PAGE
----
HP Touchpad - A Brief Review
I was lucky enough last month to pick up a shiny new HP Touchpad in their firesale after HP announced they were withdrawing from the market.
The Touchpad is a 9.7" tablet, identical to the iPad2, but my first impression was that it was noticeably heavier in the hand, weighing in at a meaty 760 grammes (to the iPad's 601g). It definitely feels like a solid piece of hardware well worth the... uhh... £90 that I paid, despite the fingerprint-accumulating plastic used in its production.
I'm unsure what I expected from a tablet: people who have bought an iPad have varyingly reported it either filling a niche in their life that they didn't even know existing, using it routinely for daily tasks for which it's a superior form factor or finding its use decline and the device ultimately start gathering dust on a shelf. I can't say that I've been using it constantly on a day to day basis, but I've definitely been using my Touchpad quite a lot. It's really nice to have an easy to use mobile device that I can use to idly browse the web (which, frankly, is what I use any leisure computer for 90% of the time) whilst also curled up on a much more comfortable chair in front of the television; or a portable (but large enough) screen to pass around and show someone an incredible lolcat. Such possibilities are endless.
To my surprise, it's even beginning to supplant my favourite device of the last five years - a Kindle - for casual use when at home. Amazon have released a Kindle app for Touchpad, so as much as the Kindle is incredible for reading Jacqueline Wilso^WWWIsaac Asimov, it's not quite as convenient for flicking over to Reddit between chapters. Just in case.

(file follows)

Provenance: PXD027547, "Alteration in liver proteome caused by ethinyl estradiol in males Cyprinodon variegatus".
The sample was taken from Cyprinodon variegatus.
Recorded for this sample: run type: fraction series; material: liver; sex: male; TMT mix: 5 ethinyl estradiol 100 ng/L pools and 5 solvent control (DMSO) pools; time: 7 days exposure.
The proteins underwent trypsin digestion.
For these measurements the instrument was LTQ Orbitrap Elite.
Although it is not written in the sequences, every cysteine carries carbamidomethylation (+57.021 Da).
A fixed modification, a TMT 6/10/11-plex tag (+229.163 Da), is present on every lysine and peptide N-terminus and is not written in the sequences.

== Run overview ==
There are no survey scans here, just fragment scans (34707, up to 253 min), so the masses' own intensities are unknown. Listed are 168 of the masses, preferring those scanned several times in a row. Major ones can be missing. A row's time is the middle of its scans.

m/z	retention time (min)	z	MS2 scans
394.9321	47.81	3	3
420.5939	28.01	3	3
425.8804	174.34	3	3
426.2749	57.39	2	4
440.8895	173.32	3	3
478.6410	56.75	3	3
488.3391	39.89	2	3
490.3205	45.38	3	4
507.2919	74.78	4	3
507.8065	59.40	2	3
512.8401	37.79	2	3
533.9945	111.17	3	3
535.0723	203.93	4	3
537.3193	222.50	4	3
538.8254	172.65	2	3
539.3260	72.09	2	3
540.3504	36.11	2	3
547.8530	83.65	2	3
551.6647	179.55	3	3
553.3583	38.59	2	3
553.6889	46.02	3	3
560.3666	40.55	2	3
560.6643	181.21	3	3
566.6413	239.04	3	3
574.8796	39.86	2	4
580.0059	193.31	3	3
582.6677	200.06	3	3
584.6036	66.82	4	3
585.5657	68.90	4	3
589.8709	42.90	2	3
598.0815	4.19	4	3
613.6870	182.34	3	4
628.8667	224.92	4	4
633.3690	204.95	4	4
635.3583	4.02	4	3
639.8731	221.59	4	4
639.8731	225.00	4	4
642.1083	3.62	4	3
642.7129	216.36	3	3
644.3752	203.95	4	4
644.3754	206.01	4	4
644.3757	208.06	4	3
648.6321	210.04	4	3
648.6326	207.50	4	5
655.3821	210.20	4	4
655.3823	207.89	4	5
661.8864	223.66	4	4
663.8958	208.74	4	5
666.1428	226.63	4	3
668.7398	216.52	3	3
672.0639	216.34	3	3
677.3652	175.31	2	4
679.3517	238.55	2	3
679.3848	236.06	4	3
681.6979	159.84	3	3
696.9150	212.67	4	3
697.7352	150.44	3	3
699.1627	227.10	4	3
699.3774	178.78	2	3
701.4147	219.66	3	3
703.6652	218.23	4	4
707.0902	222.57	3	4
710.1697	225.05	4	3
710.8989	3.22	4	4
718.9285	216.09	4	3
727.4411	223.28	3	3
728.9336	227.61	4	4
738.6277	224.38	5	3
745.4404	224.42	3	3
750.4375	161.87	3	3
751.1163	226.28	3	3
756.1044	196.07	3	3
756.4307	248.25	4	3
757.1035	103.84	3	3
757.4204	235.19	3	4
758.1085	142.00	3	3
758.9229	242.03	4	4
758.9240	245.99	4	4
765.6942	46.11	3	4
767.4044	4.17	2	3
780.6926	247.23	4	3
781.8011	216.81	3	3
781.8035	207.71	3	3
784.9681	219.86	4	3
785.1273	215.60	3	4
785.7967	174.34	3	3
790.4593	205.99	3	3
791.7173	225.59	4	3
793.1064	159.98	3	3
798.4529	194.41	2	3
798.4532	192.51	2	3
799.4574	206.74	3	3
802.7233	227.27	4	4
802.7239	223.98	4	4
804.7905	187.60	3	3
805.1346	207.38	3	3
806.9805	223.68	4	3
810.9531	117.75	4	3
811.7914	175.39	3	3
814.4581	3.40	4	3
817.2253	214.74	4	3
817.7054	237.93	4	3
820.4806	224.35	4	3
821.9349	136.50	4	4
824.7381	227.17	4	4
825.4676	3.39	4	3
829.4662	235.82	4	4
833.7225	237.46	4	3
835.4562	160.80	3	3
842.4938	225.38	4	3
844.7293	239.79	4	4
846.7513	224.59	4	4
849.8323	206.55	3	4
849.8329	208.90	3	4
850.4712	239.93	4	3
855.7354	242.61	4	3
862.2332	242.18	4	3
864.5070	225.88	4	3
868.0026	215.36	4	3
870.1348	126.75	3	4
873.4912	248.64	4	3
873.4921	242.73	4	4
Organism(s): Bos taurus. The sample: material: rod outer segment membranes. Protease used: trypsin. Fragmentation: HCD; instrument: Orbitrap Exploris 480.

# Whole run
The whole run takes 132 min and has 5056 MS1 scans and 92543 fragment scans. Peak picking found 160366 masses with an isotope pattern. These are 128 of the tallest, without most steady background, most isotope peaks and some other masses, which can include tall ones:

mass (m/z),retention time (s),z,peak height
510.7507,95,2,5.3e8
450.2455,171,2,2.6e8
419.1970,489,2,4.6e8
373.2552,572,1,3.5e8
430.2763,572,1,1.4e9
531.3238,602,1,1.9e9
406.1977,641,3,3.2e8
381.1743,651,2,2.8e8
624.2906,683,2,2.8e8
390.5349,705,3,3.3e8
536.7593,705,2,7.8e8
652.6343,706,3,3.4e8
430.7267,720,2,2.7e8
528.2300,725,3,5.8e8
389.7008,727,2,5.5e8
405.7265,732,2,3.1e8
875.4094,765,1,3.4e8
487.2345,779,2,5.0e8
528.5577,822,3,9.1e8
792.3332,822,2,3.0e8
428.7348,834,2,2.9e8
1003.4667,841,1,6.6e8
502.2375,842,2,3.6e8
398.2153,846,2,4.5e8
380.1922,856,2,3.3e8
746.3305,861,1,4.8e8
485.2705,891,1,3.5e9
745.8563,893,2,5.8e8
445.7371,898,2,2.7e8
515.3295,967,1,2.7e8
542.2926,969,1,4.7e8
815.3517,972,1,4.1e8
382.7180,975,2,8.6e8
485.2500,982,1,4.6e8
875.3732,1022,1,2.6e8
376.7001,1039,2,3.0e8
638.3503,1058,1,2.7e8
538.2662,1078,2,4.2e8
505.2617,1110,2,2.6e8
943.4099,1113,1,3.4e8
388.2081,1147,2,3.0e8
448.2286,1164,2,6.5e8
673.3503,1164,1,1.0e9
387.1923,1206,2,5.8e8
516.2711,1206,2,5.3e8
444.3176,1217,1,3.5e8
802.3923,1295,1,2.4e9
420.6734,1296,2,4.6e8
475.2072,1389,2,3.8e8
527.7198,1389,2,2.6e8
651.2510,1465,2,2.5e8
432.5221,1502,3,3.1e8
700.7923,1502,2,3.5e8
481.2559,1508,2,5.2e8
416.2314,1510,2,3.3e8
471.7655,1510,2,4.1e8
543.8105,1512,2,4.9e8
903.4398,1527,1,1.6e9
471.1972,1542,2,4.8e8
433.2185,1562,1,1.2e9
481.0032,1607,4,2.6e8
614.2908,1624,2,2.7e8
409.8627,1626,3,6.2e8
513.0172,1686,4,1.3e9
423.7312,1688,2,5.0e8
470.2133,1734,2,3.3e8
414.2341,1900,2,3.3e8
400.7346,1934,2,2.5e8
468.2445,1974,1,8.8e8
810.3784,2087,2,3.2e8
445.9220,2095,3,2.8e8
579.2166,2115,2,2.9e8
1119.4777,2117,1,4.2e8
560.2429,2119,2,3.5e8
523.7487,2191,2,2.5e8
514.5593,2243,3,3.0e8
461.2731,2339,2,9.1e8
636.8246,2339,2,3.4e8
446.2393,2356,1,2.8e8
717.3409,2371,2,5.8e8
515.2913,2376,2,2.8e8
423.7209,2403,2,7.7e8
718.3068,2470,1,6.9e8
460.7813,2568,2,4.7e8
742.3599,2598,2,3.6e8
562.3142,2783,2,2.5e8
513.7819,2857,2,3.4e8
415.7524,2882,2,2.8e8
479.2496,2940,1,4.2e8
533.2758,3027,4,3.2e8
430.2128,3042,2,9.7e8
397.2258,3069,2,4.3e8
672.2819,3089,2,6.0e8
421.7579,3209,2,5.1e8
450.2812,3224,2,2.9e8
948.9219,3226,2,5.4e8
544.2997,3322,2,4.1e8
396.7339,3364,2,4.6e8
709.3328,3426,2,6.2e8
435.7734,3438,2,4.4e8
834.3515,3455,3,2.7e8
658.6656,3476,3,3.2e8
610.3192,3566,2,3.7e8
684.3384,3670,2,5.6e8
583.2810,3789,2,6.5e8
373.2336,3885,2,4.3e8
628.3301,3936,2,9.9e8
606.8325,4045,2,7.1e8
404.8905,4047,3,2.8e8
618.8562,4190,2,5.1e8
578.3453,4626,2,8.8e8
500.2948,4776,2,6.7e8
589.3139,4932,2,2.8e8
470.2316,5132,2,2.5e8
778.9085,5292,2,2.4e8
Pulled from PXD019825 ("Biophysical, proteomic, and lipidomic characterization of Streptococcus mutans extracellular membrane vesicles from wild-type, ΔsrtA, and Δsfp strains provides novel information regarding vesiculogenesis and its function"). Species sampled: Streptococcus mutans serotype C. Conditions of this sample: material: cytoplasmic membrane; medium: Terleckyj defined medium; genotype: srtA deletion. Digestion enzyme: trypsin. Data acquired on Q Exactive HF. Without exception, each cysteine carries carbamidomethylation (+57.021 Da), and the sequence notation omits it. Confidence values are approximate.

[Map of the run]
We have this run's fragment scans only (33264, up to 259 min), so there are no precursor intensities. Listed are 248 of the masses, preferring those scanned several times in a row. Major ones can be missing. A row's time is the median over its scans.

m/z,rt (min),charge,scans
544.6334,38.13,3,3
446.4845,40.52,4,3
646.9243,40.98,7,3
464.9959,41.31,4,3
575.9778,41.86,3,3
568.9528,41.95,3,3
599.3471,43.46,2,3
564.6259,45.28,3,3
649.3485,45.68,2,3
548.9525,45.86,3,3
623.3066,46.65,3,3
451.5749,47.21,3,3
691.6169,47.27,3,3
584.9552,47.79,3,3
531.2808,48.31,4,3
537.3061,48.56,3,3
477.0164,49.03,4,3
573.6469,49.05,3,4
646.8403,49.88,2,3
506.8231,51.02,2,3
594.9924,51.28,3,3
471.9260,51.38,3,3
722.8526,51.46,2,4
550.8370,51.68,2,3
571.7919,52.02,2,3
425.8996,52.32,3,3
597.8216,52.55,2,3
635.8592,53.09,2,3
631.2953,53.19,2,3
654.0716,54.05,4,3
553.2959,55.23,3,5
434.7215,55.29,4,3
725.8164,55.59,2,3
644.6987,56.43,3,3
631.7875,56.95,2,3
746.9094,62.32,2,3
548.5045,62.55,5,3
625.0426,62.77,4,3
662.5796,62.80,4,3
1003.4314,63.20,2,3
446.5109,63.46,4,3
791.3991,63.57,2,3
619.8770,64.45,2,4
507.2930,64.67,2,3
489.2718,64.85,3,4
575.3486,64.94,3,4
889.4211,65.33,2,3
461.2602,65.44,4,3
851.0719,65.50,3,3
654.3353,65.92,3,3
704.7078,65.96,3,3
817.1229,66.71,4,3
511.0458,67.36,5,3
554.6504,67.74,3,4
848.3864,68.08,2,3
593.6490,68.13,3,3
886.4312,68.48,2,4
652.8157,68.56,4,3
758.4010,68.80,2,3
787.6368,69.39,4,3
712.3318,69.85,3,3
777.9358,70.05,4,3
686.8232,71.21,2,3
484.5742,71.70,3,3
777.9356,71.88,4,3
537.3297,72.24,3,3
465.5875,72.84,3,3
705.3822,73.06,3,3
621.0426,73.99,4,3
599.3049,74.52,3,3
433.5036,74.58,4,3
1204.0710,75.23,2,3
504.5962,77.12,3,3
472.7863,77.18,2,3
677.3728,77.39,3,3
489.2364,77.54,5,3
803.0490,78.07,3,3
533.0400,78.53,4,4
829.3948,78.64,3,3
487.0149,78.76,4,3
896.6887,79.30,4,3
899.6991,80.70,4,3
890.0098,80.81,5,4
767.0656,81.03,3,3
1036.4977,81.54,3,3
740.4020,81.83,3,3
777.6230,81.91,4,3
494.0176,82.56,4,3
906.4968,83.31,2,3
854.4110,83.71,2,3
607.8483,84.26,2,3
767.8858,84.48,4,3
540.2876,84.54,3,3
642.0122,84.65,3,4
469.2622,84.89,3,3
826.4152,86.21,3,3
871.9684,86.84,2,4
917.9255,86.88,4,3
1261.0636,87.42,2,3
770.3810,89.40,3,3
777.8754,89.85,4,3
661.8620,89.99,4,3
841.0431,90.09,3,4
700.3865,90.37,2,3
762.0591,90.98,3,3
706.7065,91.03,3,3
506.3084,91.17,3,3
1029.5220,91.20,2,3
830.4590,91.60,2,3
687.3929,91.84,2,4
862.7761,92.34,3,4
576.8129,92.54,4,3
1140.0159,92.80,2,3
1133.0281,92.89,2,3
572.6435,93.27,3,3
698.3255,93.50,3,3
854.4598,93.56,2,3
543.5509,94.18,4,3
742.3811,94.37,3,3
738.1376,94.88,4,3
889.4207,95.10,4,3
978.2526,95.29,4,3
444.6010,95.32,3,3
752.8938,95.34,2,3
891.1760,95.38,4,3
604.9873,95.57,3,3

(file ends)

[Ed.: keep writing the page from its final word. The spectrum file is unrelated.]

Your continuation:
The webOS operating system is top notch, and it's a genuine shame to see that HP remains determined to kill it off. Having applications split into separate cards is a brilliant idea, and the ability to multi-task surpasses my experience with Android (though admittedly, I've not spent any time with Honeycomb tablets). Switching between, and closing, programs is intuitive and simple.
It's a shame then that the webOS app store is such as barren and devoid of content as it is. Having become accustomed to both the iOS and Android markets, it's incredible how much of what one might take for granted is missing. Obviously this is something that one would expect, given that webOS's lack of traction was the reason that HP dropped it in the first place, but the extent is surprising nonetheless. The consumer in me is disappointed.
However, it's really hard to say what apps I'm distinctly missing. As shiny and lovely as Flipboard is, it wouldn't represent a huge change in the way I use my Touchpad. The missing apps are nice to haves, rather than must haves; and the Touchpad is probably the best value £90 I've ever spent.